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opioid-safe-storage-and-disposal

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Promote safe storage and disposal
of opioids and all medications.
The American Medical Association Task Force
to Reduce Opioid Abuse strongly supports
the education and awareness of physicians,
patients, policymakers, and other key
stakeholders regarding the risks of prescription
opioids and other medications if they are not
taken as prescribed—as well as steps needed
to ensure safe storage and disposal of expired,
unwanted or unused medications. The Task
Force urges all physicians and other health
care professionals to take three steps that
can help:
1
2
3
Talk to your patients! More than 70
percent of people misusing opioid
analgesics are getting them from family
and friends—sharing opioids is illegal
and may be deadly.
Remind your patients! Store medicines
out of reach from children and never
share prescription(s) with anyone.
Urge your patients to safely dispose
of expired, unwanted and unused
medications! Recommend patients use
pharmacy and law enforcement “take
back” resources whenever possible.
First, physicians and other health care
professionals need to talk to their patients
and educate them about safe use of
prescription opioids—more than 70 percent of
people using opioid analgesics for nonmedical
reasons get them from family or friends.1
Opioid analgesics should only be taken as directed since misuse or diversion of these products
can be illegal, extremely harmful and even deadly.
Second, remind patients that medications should be stored out of reach of children, and in
a safe place—preferably locked—to prevent other family members and visitors2 from taking
them. The CDC recommends that prescribers “discuss risks to household members and other
individuals if opioids are intentionally or unintentionally shared with others for whom they are
not prescribed, including the possibility that others might experience overdose at the same or at
lower dosage than prescribed for the patient.”
Third, talk to your patients about the most appropriate way to dispose of expired, unwanted
and unused medications. The preferred option is that unwanted or unused pills, liquids or other
medications should be disposed of in a local “take back” or mail back program or medication
drop box at a police station, DEA-authorized collection site or pharmacy, if the pharmacy has a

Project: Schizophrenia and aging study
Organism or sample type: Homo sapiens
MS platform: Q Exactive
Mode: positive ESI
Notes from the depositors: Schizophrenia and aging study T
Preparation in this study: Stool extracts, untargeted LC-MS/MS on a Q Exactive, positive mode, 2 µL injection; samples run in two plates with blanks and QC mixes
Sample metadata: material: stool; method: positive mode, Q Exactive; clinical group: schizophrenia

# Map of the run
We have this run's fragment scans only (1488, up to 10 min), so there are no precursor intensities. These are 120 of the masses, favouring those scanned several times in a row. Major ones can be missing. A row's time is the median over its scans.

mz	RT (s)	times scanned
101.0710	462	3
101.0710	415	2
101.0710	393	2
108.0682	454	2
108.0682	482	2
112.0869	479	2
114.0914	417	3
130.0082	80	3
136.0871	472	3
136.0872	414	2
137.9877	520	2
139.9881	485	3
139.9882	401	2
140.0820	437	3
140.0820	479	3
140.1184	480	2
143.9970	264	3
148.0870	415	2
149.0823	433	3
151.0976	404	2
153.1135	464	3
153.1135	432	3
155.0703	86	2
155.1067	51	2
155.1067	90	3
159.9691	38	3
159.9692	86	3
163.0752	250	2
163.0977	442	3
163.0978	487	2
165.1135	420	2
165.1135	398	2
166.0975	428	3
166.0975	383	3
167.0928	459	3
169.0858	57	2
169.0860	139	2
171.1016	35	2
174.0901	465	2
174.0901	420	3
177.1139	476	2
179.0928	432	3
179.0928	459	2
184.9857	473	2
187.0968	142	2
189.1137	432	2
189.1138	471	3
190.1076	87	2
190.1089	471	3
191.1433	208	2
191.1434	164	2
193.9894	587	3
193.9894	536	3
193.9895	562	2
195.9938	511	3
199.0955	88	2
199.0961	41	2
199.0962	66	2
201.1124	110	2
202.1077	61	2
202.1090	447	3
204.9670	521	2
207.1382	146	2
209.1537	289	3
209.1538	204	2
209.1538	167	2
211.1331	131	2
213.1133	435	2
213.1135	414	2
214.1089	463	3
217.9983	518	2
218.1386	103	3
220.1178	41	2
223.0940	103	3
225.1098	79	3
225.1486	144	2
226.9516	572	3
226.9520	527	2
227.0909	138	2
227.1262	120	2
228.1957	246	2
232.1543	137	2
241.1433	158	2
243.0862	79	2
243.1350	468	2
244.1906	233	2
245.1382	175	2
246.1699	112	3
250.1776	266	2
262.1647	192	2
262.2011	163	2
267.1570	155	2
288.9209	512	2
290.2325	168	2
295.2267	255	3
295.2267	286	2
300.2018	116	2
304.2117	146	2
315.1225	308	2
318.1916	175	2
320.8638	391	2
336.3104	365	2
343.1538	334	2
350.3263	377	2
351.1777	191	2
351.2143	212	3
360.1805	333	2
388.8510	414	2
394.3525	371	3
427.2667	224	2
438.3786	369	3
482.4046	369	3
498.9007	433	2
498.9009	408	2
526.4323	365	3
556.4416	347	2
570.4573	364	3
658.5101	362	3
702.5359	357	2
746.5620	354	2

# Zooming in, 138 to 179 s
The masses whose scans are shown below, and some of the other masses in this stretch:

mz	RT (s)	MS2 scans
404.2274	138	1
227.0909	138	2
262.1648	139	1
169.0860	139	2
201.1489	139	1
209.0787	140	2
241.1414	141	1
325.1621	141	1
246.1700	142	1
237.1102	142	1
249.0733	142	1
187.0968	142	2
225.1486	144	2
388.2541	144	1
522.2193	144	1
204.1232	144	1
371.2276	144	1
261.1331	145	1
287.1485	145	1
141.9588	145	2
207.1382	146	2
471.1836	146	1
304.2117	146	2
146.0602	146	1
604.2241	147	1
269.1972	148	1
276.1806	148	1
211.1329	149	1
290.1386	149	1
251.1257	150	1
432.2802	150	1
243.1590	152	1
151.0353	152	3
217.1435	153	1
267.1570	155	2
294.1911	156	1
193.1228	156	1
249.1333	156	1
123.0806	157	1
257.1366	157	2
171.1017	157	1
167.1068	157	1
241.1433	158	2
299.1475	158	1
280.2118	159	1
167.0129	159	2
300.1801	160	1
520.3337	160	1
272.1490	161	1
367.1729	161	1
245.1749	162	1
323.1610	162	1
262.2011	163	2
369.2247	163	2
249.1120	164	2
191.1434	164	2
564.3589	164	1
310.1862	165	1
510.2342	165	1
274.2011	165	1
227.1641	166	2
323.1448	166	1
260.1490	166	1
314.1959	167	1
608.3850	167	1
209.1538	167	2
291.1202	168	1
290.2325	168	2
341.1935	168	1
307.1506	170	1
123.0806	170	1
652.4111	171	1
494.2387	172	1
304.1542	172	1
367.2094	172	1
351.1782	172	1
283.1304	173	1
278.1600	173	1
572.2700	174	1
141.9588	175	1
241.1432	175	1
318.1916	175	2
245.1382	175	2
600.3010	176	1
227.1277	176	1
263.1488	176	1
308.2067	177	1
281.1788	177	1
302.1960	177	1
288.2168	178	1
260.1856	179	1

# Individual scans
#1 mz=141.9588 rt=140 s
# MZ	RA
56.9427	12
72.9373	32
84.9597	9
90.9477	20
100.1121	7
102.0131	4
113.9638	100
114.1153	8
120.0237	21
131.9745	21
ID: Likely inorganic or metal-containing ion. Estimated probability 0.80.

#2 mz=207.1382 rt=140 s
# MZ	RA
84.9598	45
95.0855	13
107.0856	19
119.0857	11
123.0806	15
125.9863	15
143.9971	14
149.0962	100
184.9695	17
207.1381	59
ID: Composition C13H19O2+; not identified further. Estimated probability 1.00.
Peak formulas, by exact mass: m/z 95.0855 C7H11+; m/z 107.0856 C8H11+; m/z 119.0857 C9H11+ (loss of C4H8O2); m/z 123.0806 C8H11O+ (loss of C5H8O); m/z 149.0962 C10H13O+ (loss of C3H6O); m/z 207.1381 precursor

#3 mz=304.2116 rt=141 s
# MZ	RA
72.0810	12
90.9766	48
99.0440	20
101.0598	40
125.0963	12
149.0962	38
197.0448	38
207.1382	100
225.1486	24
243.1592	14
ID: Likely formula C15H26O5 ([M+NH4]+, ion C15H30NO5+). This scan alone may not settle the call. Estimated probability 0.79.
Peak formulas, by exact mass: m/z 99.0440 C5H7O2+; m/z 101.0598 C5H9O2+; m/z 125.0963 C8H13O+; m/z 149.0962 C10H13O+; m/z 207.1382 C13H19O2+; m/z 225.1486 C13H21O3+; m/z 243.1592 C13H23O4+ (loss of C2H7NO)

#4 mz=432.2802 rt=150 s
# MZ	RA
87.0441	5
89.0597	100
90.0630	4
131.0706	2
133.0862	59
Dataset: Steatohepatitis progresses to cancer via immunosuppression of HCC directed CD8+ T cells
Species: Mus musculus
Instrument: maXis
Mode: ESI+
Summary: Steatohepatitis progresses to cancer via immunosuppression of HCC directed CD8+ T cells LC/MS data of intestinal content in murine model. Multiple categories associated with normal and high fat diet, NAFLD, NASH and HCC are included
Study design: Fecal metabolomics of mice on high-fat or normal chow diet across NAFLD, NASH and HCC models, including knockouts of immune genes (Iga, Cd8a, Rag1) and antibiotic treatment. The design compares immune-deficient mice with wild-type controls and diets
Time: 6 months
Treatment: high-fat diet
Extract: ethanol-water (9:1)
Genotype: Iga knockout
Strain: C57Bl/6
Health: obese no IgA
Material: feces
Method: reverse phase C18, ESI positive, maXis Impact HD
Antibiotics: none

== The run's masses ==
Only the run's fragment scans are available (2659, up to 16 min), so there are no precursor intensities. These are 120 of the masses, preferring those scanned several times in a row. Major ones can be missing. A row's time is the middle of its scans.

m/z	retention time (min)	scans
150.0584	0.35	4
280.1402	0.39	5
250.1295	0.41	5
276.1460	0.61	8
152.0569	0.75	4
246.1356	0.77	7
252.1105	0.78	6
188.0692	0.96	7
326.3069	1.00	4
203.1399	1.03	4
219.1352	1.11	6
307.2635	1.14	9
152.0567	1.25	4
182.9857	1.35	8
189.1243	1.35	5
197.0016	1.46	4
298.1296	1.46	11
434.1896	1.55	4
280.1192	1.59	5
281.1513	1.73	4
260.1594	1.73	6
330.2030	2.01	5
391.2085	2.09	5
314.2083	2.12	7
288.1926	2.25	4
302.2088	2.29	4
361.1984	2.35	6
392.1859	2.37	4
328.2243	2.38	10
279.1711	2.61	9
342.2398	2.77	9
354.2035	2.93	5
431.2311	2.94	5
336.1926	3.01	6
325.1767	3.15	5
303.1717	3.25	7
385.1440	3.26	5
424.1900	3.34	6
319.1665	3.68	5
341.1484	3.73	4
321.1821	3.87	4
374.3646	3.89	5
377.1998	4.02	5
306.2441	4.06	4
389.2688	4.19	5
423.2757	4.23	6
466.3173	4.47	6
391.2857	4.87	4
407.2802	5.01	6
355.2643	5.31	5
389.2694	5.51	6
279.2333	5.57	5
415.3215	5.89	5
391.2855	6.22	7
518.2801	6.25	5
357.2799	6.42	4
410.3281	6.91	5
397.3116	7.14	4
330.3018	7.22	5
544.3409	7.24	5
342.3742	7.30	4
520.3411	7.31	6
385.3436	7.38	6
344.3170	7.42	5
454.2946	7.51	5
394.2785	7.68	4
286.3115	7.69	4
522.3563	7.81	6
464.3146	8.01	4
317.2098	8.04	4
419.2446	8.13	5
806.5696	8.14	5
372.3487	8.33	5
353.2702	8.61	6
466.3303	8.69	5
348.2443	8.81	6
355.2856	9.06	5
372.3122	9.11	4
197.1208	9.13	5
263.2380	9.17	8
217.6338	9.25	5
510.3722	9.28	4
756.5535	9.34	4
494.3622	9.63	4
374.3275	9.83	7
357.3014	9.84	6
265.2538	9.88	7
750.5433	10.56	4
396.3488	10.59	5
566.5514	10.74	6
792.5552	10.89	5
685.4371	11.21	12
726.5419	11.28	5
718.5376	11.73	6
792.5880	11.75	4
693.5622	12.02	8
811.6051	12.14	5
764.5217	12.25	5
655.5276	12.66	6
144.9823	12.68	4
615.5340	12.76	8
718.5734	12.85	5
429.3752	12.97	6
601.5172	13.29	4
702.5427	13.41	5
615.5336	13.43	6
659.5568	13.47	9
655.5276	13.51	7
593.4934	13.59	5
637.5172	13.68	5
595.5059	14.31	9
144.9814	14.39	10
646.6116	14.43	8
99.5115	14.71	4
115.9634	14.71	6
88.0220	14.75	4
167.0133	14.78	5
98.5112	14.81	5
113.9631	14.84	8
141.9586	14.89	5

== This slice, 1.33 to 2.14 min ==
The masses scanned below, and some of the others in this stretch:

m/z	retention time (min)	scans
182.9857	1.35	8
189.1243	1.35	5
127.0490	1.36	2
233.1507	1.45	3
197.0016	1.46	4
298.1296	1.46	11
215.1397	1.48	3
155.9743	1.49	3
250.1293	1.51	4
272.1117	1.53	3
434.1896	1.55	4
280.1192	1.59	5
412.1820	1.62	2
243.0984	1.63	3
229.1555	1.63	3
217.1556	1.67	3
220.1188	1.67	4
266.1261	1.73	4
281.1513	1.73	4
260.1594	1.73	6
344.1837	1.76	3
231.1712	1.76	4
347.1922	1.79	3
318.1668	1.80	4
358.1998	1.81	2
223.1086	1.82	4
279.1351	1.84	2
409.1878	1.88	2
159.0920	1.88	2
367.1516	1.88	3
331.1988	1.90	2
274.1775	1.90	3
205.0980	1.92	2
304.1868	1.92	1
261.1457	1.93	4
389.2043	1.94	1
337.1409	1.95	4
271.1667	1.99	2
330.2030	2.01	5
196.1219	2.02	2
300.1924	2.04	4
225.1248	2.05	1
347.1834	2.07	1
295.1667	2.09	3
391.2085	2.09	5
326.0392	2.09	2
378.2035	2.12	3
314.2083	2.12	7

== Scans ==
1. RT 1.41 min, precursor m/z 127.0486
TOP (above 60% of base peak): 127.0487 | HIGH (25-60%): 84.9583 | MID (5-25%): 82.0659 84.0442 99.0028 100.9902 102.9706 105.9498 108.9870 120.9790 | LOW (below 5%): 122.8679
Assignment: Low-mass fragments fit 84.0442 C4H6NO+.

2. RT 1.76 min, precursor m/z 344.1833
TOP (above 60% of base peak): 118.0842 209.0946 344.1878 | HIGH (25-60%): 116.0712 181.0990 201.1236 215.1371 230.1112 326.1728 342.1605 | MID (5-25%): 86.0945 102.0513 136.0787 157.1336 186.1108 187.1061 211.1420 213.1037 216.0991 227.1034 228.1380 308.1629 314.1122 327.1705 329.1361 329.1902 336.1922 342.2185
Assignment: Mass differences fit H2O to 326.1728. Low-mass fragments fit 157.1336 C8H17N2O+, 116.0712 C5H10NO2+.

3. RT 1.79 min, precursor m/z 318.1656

secure drop-box program. Additional take back and disposal options and resources are below.
Learn more at ama-assn.org/opioids-disposal
1. ONDCP findings from the Substance Abuse and Mental Health Service Administration’s NSDUH averaged for 2009 and 2010 show that 55 percent of persons who used
pain relievers non-medically obtained the pain relievers from a friend or relative for free, another 11 percent bought them from a friend or relative, and 5 percent got
them from a friend or relative without asking. https://nsduhweb.rti.org/respweb/homepage.cfm
2. T
he Safe Homes Coalition’s Keep Kids Safe Program is an example of a program that provides plastic bags to real estate professionals such as Realtors® so their clients
can secure prescription medications while their home is being shown to potential buyers. http://makeitasafehome.org
The AMA Task Force to Reduce Opioid Abuse
Take back and disposal resources for physicians and patients
• S
earch for a drug disposal location near you
https://apps.deadiversion.usdoj.gov/pubdispsearch/spring/main?execution=e1s1
• F
ind an authorized local collector
Contact the DEA Office of Diversion Control’s Registration Call Center at (800) 882-9539
• View
the FDA guide “How to Dispose of Unused Medicines”
https://www.fda.gov/ForConsumers/ConsumerUpdates/ucm101653.htm
• V
iew the FDA “Disposal of Unused Medicines: What You Should Know” resource
https://www.fda.gov/Drugs/ResourcesForYou/Consumers/BuyingUsingMedicineSafely/
EnsuringSafeUseofMedicine/SafeDisposalofMedicines/ucm186187.htm
• V
iew the California State Board of Pharmacy’s quick reference resource
http://pharmacy.ca.gov/publications/dont_flush_meds.pdf
AMA Task Force to Reduce Opioid Abuse organizations
American Academy of Addiction Psychiatry
American Academy of Family Physicians
American Academy of Hospice and
Palliative Medicine
American Academy of Orthopaedic Surgeons
American Academy of Pain Medicine
American Academy of Pediatrics
American Academy of Physical Medicine and
Rehabilitation
American Association of Neurological Surgeons and
Congress of Neurological Surgeons
American College of Emergency Physicians
American College of Occupational and Environmental
Medicine
American College of Physicians
American Congress of Obstetricians and
Gynecologists
American Dental Association
American Medical Association
American Osteopathic Association
American Psychiatric Association
American Society of Addiction Medicine
American Society of Anesthesiologists
Arkansas Medical Society
California Medical Association
Massachusetts Medical Society
Medical Society of the State of New York
New Mexico Medical Society
Ohio State Medical Association
Oregon Medical Association
Utah Medical Association
© 2017 American Medical Association. All rights reserved.
17-88251:3/17
The AMA Task Force to Reduce Opioid Abuse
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